The other side of the gallery was wash lit with plaster-in custom RAL finished wall washers to illuminate the sliding rug displays. In each case, the white light colour temperature and colour rendering were carefully considered to ensure continuity throughout the space and to ensure that the carpets are rendered in their true colours.
The spine of the building comes in the form of a sculptural black steel staircase, which winds its way up the building, linking the floors and becoming the central transitional space on a customer’s journey through the building. The staircase is key to the experience of the showroom and was deliberately illuminated with only minimal functional light, allowing for navigation through the space. This provides a brilliant contrast to the vibrantly lit gallery spaces displaying the bespoke carpets and rugs.
The lighting to feature the architectural staircase has two elements, each being integrated into the handrail. The first element is a linear LED which washes light over the stair treads, while the second lights the handrail itself, giving definition and visual strength to the spine. The open treads allow light to gently filter through, illuminating the spaces beyond and casting interesting shadows. To address the functional requirements, the integrated lighting has been converted to emergency, eliminating the need for separate emergency lighting.
As an extension of the main staircase, the black steel finned balustrades on the first and second floors visually link the spaces. The subtle integration of custom mini recessed spotlights between the fins uplights the balustrade, defining this feature while casting dynamic shadows on the soffit above; this also provides an ambient indirect light to the galleries without taking the focus off the main feature – the rugs.
The basement area is home to the design studio and meeting room. With limited natural daylight from the skylight, providing a high colour rendering light source was key. A combination of infill ambient lighting, task lighting and focused display lighting was used to illuminate the area. To help with eliminating the basement feel, additional lighting was discreetly integrated into the skylight to supplement the natural light on darker days. Even the storage spaces have been carefully considered with high colour rendering luminaires integrated into the joinery to allow for the best colour rendition of fabrics and samples. The cupboard lighting is controlled by door contact switches to allow for functionality and energy efficiency.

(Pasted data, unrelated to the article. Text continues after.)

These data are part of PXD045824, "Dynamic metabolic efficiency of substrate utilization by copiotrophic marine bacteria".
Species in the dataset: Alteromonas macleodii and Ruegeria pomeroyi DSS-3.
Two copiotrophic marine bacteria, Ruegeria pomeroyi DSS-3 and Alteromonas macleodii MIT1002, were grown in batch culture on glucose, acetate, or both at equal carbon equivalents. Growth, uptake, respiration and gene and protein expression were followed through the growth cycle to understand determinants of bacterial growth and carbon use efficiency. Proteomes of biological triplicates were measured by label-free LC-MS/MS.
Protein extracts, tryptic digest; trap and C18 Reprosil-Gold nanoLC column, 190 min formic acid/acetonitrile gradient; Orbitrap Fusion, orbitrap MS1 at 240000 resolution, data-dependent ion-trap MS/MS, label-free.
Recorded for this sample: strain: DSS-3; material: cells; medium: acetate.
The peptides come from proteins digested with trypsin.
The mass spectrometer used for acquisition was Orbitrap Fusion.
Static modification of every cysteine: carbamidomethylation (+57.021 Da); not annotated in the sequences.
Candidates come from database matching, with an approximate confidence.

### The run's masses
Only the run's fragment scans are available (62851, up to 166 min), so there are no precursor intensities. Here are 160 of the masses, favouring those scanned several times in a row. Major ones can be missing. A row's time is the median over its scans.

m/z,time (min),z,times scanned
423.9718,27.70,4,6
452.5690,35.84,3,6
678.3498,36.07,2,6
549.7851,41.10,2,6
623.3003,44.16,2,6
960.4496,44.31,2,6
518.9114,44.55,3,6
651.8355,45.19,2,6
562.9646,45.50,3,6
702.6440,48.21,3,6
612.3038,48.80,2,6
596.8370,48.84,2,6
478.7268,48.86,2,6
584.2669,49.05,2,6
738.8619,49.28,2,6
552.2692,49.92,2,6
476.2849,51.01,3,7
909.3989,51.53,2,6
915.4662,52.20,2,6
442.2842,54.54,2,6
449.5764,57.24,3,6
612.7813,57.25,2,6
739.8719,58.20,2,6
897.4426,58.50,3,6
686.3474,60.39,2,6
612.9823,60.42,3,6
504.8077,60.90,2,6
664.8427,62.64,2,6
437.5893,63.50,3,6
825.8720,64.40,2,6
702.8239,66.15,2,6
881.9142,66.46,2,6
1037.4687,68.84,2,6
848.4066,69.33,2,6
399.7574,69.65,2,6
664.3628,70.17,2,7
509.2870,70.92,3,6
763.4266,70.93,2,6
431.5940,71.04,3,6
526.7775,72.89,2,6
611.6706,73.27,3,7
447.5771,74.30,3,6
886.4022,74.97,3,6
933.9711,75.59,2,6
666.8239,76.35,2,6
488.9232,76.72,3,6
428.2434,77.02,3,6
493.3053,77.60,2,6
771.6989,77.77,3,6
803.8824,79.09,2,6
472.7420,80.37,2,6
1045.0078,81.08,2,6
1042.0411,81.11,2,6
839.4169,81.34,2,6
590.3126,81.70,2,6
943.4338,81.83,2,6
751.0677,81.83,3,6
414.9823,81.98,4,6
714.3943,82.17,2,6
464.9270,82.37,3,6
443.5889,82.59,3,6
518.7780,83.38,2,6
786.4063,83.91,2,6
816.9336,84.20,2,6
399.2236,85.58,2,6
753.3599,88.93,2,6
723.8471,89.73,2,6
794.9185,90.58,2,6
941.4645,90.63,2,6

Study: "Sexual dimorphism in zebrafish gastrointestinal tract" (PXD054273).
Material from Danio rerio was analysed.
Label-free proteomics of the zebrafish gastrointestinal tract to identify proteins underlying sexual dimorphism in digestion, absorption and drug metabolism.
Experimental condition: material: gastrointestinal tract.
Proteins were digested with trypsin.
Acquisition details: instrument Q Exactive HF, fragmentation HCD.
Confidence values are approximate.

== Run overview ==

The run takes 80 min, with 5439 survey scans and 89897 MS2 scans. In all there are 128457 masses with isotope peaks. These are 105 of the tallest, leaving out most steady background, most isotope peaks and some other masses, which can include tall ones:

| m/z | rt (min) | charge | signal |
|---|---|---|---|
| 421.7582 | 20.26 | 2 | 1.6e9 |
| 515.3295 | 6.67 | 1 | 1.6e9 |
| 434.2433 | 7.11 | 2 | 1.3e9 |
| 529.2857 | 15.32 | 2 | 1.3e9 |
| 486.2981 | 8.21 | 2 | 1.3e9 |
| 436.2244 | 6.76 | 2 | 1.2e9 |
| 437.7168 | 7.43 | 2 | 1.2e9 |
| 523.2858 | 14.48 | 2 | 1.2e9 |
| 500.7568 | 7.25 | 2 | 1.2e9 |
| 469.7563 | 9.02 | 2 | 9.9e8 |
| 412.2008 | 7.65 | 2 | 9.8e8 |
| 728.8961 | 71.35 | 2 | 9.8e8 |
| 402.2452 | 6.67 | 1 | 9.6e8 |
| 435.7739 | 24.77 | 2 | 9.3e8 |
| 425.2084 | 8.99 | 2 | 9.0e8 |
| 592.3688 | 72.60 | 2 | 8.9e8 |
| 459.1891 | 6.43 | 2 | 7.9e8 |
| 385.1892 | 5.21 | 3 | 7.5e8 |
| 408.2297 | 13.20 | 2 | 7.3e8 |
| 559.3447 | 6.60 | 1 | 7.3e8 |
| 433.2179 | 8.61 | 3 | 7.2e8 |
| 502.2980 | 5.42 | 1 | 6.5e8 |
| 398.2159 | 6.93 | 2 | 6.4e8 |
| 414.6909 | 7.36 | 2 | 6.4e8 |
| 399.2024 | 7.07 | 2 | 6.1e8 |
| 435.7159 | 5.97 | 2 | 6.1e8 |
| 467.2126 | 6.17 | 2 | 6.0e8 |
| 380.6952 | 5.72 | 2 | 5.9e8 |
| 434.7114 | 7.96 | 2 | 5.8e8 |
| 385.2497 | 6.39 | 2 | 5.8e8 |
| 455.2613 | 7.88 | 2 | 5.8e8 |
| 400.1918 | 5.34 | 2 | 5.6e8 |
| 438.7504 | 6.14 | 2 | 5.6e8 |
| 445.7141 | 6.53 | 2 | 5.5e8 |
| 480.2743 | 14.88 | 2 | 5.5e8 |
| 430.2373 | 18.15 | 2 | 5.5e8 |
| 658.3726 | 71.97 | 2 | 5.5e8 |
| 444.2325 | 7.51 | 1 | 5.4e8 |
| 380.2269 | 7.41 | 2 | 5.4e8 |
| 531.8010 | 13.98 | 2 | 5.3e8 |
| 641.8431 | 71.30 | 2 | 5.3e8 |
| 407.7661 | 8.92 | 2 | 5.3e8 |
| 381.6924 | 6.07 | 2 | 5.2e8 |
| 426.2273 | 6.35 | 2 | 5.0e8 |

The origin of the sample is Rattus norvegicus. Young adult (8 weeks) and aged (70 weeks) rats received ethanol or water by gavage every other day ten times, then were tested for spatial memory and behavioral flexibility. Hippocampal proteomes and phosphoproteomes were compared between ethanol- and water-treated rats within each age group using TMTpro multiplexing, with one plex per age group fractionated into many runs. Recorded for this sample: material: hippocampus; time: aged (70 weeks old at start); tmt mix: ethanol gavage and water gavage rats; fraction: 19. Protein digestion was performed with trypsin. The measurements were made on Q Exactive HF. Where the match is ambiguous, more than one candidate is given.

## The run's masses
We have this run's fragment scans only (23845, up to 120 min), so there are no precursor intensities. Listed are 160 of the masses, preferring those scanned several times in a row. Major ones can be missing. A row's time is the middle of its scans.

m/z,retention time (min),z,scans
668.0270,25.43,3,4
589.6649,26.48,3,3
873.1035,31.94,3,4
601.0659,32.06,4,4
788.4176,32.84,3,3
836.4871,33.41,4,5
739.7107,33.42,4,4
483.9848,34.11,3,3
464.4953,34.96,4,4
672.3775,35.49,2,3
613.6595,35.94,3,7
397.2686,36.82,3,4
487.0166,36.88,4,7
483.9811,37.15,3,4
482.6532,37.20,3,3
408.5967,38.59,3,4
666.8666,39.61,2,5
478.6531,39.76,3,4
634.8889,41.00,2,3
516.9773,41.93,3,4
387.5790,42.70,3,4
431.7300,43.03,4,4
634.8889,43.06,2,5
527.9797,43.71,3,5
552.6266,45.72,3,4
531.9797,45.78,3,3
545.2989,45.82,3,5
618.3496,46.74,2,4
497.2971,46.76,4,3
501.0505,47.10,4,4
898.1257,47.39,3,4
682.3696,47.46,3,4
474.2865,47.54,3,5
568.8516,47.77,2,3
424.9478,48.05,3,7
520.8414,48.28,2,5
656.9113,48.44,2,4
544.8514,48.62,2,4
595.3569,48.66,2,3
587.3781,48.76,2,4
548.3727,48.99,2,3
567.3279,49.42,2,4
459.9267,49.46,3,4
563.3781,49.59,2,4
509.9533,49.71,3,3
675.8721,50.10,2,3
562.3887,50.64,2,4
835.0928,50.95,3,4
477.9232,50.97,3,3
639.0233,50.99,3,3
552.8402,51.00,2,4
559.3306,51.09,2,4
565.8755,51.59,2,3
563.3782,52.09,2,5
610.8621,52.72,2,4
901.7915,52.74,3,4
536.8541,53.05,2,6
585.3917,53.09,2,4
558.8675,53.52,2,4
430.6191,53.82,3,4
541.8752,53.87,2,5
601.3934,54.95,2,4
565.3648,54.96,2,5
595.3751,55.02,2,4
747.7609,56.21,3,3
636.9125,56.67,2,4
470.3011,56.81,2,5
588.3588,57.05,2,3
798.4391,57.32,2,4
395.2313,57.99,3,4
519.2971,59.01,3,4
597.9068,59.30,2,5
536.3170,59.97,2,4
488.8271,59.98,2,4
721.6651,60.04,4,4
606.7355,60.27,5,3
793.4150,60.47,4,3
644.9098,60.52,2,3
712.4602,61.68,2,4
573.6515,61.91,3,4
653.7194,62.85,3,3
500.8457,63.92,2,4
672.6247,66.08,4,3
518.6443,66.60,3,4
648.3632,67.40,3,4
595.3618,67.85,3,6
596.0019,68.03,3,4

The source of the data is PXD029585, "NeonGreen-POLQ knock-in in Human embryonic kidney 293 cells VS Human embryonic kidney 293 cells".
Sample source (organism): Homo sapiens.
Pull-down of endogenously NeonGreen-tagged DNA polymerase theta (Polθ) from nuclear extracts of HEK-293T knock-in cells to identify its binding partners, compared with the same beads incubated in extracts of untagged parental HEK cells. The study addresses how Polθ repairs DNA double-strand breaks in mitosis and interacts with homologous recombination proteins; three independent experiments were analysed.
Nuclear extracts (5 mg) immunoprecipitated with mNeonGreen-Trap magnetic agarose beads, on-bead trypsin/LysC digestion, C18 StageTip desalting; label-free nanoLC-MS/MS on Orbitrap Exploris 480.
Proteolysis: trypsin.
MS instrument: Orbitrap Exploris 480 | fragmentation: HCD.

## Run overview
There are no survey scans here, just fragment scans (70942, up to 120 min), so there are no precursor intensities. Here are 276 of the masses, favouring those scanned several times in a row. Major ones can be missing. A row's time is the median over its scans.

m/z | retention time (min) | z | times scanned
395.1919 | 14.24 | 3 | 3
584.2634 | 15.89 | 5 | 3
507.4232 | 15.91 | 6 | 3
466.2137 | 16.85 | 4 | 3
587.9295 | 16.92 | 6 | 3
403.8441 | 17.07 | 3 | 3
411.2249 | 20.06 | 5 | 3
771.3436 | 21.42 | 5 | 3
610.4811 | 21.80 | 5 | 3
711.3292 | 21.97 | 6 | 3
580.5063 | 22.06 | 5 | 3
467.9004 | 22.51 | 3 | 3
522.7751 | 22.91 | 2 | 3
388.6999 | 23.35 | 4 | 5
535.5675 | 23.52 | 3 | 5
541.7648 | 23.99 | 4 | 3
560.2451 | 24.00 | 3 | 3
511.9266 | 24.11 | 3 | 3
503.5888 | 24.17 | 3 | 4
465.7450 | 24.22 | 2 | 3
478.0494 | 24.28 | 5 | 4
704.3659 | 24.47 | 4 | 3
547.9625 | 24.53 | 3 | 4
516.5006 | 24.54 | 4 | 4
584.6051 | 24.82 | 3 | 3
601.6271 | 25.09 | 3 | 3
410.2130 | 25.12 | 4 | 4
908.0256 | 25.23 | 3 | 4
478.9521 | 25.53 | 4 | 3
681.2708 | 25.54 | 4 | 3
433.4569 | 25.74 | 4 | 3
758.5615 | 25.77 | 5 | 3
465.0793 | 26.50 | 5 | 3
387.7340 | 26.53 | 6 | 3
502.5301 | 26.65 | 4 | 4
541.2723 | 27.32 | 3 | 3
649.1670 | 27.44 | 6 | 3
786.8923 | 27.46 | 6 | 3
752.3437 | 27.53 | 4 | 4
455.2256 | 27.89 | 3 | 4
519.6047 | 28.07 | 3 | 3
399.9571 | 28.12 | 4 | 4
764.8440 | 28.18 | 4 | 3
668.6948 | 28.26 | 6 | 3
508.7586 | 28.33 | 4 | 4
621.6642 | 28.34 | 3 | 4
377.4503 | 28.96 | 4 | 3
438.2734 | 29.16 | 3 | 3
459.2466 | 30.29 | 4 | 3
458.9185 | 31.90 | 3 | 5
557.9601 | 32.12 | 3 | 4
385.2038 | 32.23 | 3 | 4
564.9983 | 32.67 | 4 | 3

The experience extends to the toilets, which have been treated like a luxurious home, with light carefully integrated and layered into the space to create a warm welcoming environment. On ascending to the top of the staircase visitors are welcomed onto the roof space, tucked away at the top of the building. Creating a flexible space suitable for both relaxing and entertaining was important. To stay in keeping with the minimal interiors, the lighting has been integrated into the back of the bench, providing a soft low level wash light below the seating while low glare spiked uplights add to the foliage to create some focal points onto the borders of the terrace.
To achieve such a detailed and integrated scheme required a client willing to push the boundaries in defining what a retail space can be, along with a design team dedicated to creating a space that is exceptional in design and that speaks directly with the contemporary stylish design of the client’s product.
Pic: Andrew Beasley